(2.3 million ft2)
Kuala Lumpur, Malaysia (1998)
88 stories, 1,483 feet, 452 meters
Cesar Pelli & Associates, Architect. Thornton-Tomasetti and Ranhill Bersekutu Sdn. Bhd., Engineers. Mayjus and SKJ Joint Ventures, Contractors. Kuala Lumpur City Centre Holdings Sendrian Berhad, Developer and Current Owner.
On April 15, 1996, the Council on Tall Buildings named the Petronas Towers the tallest in the world, passing the torch to a new continent. Although the project's developers, a consortium of private investors in association with the Malaysian government and Petronas, the national oil company, had not originally set out to surpass Chicago's Sears Tower, they did aspire to construct a monument announcing Kuala Lumpur's prominence as a commercial and cultural capital. In the design of American architect Cesar Pelli they found a winning scheme--twin towers of elegant proportions with a slenderness ratio (height to core width) of 9.4--that would capture not only the title but the public imagination.
Pelli's design answered the developer's call to express the _culture and heritage of Malaysia_ by evoking Islamic arabesques and employing repetitive geometries characteristic of Muslim architecture. In plan, an 8-point star formed by intersecting squares is an obvious reference to Islamic design; curved and pointed bays create a scalloped facade that suggests temple towers. The identical towers are linked by a 41st-story bridge, creating a dramatic gateway to the city.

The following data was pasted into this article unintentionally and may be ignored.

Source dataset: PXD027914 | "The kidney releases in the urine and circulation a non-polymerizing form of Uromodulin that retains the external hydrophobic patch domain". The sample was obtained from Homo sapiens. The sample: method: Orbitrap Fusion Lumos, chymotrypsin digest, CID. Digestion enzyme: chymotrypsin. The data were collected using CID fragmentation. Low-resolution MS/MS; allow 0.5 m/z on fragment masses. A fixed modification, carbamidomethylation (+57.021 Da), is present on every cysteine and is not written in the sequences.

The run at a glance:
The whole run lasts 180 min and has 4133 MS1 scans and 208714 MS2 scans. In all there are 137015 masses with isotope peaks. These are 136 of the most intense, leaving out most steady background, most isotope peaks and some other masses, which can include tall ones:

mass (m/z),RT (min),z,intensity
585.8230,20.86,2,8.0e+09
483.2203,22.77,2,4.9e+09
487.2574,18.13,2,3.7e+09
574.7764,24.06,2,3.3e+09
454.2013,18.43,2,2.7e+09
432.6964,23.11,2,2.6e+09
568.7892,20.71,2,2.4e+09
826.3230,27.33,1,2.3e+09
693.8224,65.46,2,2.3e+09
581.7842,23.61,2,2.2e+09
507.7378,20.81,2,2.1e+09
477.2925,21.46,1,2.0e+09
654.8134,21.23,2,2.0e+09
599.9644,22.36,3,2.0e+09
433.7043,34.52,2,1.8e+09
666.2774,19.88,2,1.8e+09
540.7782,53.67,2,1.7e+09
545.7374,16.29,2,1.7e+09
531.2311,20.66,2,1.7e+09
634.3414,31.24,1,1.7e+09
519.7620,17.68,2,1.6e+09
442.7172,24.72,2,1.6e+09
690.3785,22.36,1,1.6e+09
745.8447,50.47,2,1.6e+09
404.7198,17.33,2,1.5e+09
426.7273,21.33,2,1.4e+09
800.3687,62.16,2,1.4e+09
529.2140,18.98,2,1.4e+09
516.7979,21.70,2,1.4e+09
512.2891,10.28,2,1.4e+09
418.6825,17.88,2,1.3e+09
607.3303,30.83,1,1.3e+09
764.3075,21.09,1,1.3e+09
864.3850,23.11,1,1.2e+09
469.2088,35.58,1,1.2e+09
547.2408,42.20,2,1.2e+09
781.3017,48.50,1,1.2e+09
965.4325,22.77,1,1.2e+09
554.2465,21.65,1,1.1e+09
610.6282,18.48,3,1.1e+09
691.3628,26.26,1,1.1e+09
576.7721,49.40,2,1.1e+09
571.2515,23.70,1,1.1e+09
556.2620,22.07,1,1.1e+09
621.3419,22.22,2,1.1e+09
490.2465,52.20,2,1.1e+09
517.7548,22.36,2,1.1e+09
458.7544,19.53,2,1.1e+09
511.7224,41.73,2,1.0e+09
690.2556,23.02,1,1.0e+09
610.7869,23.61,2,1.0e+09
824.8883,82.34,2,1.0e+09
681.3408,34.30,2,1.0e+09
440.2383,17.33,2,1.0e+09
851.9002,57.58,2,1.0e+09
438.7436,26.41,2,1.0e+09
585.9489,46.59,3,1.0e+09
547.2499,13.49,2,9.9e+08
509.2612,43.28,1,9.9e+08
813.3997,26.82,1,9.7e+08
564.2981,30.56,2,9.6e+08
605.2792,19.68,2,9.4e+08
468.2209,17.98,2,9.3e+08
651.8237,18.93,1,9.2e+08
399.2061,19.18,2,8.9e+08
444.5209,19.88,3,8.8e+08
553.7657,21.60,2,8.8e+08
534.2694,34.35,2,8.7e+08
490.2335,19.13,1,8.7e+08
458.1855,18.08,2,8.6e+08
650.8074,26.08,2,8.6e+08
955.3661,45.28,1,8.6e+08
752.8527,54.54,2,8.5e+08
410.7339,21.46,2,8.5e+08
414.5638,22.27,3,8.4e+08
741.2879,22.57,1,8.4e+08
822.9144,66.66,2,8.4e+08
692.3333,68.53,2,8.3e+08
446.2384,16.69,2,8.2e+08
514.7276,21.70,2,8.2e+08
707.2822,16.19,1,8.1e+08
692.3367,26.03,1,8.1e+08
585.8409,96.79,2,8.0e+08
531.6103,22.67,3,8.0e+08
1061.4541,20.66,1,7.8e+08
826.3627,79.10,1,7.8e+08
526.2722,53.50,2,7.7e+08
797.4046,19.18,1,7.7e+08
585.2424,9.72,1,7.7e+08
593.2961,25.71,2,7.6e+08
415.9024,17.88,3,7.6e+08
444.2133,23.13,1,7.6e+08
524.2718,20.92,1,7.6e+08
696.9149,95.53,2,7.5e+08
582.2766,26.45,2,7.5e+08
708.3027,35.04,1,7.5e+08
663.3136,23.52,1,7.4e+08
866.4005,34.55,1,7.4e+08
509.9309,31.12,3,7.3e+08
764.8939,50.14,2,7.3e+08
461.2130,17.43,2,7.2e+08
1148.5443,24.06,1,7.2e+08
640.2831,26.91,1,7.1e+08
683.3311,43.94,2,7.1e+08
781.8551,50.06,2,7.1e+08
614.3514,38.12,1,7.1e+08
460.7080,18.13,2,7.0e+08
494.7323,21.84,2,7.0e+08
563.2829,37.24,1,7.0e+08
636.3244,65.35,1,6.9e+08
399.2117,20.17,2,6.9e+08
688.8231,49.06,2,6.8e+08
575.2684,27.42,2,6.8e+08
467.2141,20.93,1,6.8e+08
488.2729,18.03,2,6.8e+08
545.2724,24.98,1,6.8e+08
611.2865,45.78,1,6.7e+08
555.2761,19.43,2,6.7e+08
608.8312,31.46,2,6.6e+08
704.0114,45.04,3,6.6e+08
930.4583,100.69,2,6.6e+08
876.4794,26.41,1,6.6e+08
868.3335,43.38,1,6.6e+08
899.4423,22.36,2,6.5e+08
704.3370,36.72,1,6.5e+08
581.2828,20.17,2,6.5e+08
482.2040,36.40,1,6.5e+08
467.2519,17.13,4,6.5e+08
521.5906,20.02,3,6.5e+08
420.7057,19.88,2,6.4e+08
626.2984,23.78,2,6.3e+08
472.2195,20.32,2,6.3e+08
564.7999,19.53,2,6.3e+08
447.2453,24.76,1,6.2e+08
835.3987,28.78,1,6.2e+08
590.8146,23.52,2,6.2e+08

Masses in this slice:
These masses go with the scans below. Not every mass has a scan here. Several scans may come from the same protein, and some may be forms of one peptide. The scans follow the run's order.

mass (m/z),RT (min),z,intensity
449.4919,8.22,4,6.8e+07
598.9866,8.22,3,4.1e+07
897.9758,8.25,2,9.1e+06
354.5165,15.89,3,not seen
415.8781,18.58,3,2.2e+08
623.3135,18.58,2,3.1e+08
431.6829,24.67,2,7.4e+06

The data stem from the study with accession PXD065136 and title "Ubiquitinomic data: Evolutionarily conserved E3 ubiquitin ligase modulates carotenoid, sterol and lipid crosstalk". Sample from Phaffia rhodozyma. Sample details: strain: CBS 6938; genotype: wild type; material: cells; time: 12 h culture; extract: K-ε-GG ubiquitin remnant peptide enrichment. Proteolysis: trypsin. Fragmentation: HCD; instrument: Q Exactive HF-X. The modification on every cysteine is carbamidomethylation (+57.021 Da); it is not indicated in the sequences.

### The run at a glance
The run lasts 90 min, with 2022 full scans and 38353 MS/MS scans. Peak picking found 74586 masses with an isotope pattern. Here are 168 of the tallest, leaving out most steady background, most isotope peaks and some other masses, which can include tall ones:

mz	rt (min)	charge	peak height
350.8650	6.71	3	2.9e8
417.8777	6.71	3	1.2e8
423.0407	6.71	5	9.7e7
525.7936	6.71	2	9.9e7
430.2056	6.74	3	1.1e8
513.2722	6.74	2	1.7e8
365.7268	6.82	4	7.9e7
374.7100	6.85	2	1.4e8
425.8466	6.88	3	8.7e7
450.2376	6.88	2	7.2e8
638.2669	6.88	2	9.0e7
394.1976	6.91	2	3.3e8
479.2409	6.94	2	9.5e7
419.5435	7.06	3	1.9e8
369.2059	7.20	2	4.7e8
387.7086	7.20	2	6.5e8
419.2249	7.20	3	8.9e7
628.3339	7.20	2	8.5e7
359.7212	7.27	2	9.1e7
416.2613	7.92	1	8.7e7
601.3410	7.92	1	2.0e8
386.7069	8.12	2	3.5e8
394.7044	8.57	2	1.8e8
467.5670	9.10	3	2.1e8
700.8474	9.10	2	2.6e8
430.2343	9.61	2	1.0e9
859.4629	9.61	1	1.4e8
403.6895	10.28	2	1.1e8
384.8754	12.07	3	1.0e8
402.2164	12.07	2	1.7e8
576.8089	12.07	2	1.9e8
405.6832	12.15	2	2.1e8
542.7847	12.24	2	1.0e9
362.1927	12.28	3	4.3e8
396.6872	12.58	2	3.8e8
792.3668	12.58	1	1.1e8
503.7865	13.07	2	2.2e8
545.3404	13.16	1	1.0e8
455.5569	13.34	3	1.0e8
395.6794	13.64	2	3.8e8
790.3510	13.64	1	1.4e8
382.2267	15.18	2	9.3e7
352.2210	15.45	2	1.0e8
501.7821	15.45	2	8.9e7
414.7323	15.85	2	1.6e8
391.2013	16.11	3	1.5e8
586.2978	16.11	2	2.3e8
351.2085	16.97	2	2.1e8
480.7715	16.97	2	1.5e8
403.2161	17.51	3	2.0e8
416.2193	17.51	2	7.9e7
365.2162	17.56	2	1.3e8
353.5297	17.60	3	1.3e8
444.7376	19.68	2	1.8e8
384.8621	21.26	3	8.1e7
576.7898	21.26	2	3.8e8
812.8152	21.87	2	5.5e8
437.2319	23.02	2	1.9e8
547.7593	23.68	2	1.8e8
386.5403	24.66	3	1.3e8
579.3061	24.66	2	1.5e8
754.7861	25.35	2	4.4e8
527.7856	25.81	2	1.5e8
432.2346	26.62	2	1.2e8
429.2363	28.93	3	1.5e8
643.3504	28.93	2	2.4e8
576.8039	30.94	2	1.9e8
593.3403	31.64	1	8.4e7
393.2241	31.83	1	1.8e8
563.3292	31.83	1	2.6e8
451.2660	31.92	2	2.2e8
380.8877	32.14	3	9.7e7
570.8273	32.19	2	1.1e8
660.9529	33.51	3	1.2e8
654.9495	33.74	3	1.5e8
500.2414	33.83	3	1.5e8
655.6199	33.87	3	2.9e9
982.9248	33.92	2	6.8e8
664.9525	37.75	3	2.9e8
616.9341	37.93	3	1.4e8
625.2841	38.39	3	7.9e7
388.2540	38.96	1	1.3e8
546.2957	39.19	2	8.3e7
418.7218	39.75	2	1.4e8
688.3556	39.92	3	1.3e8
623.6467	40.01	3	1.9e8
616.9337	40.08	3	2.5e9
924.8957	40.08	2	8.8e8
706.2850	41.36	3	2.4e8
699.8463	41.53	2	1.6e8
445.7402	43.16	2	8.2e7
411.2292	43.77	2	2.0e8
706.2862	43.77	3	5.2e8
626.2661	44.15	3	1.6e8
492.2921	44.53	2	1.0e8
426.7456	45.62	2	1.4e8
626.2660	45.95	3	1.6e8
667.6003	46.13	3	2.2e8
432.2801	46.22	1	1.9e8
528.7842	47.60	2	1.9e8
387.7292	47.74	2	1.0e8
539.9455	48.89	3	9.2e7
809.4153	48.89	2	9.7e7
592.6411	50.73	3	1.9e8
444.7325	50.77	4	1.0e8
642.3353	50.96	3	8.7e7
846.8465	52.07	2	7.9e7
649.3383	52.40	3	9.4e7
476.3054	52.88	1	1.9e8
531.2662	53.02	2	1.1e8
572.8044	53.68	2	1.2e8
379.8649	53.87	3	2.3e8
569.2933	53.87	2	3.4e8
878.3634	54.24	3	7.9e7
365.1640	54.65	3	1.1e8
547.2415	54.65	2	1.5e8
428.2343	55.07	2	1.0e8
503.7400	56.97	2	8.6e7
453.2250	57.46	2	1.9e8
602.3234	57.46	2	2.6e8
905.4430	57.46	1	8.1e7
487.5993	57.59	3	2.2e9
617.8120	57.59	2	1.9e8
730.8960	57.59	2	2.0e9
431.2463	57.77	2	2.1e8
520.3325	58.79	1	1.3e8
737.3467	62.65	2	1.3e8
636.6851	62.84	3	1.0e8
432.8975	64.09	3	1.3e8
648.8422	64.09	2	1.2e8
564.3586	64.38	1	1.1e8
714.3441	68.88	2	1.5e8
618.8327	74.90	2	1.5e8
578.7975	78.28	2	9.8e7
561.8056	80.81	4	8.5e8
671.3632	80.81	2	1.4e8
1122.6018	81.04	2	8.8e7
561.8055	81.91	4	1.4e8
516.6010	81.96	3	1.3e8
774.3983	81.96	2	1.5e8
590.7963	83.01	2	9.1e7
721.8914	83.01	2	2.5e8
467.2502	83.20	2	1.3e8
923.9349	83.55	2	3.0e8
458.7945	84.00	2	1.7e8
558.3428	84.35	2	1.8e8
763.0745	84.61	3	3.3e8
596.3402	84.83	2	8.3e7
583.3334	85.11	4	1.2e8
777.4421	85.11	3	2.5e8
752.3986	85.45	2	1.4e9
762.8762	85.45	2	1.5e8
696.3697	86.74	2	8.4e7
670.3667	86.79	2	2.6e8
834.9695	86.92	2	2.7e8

The building's structure consists of high-strength concrete, a material which is both familiar to Asian contractors and is twice as effective as steel in sway reduction. Supported by 75-by-75-foot' concrete cores and an outer ring of widely-spaced super columns, the towers showcase a sophisticated structural system that accommodates its slender profile and provides from 14,000 to 22,000 square feet of column-free space per floor. Although the floor plates are small by U.S. standards, the breathtaking views from the perimeter offices will surely be considered just compensation by tenants.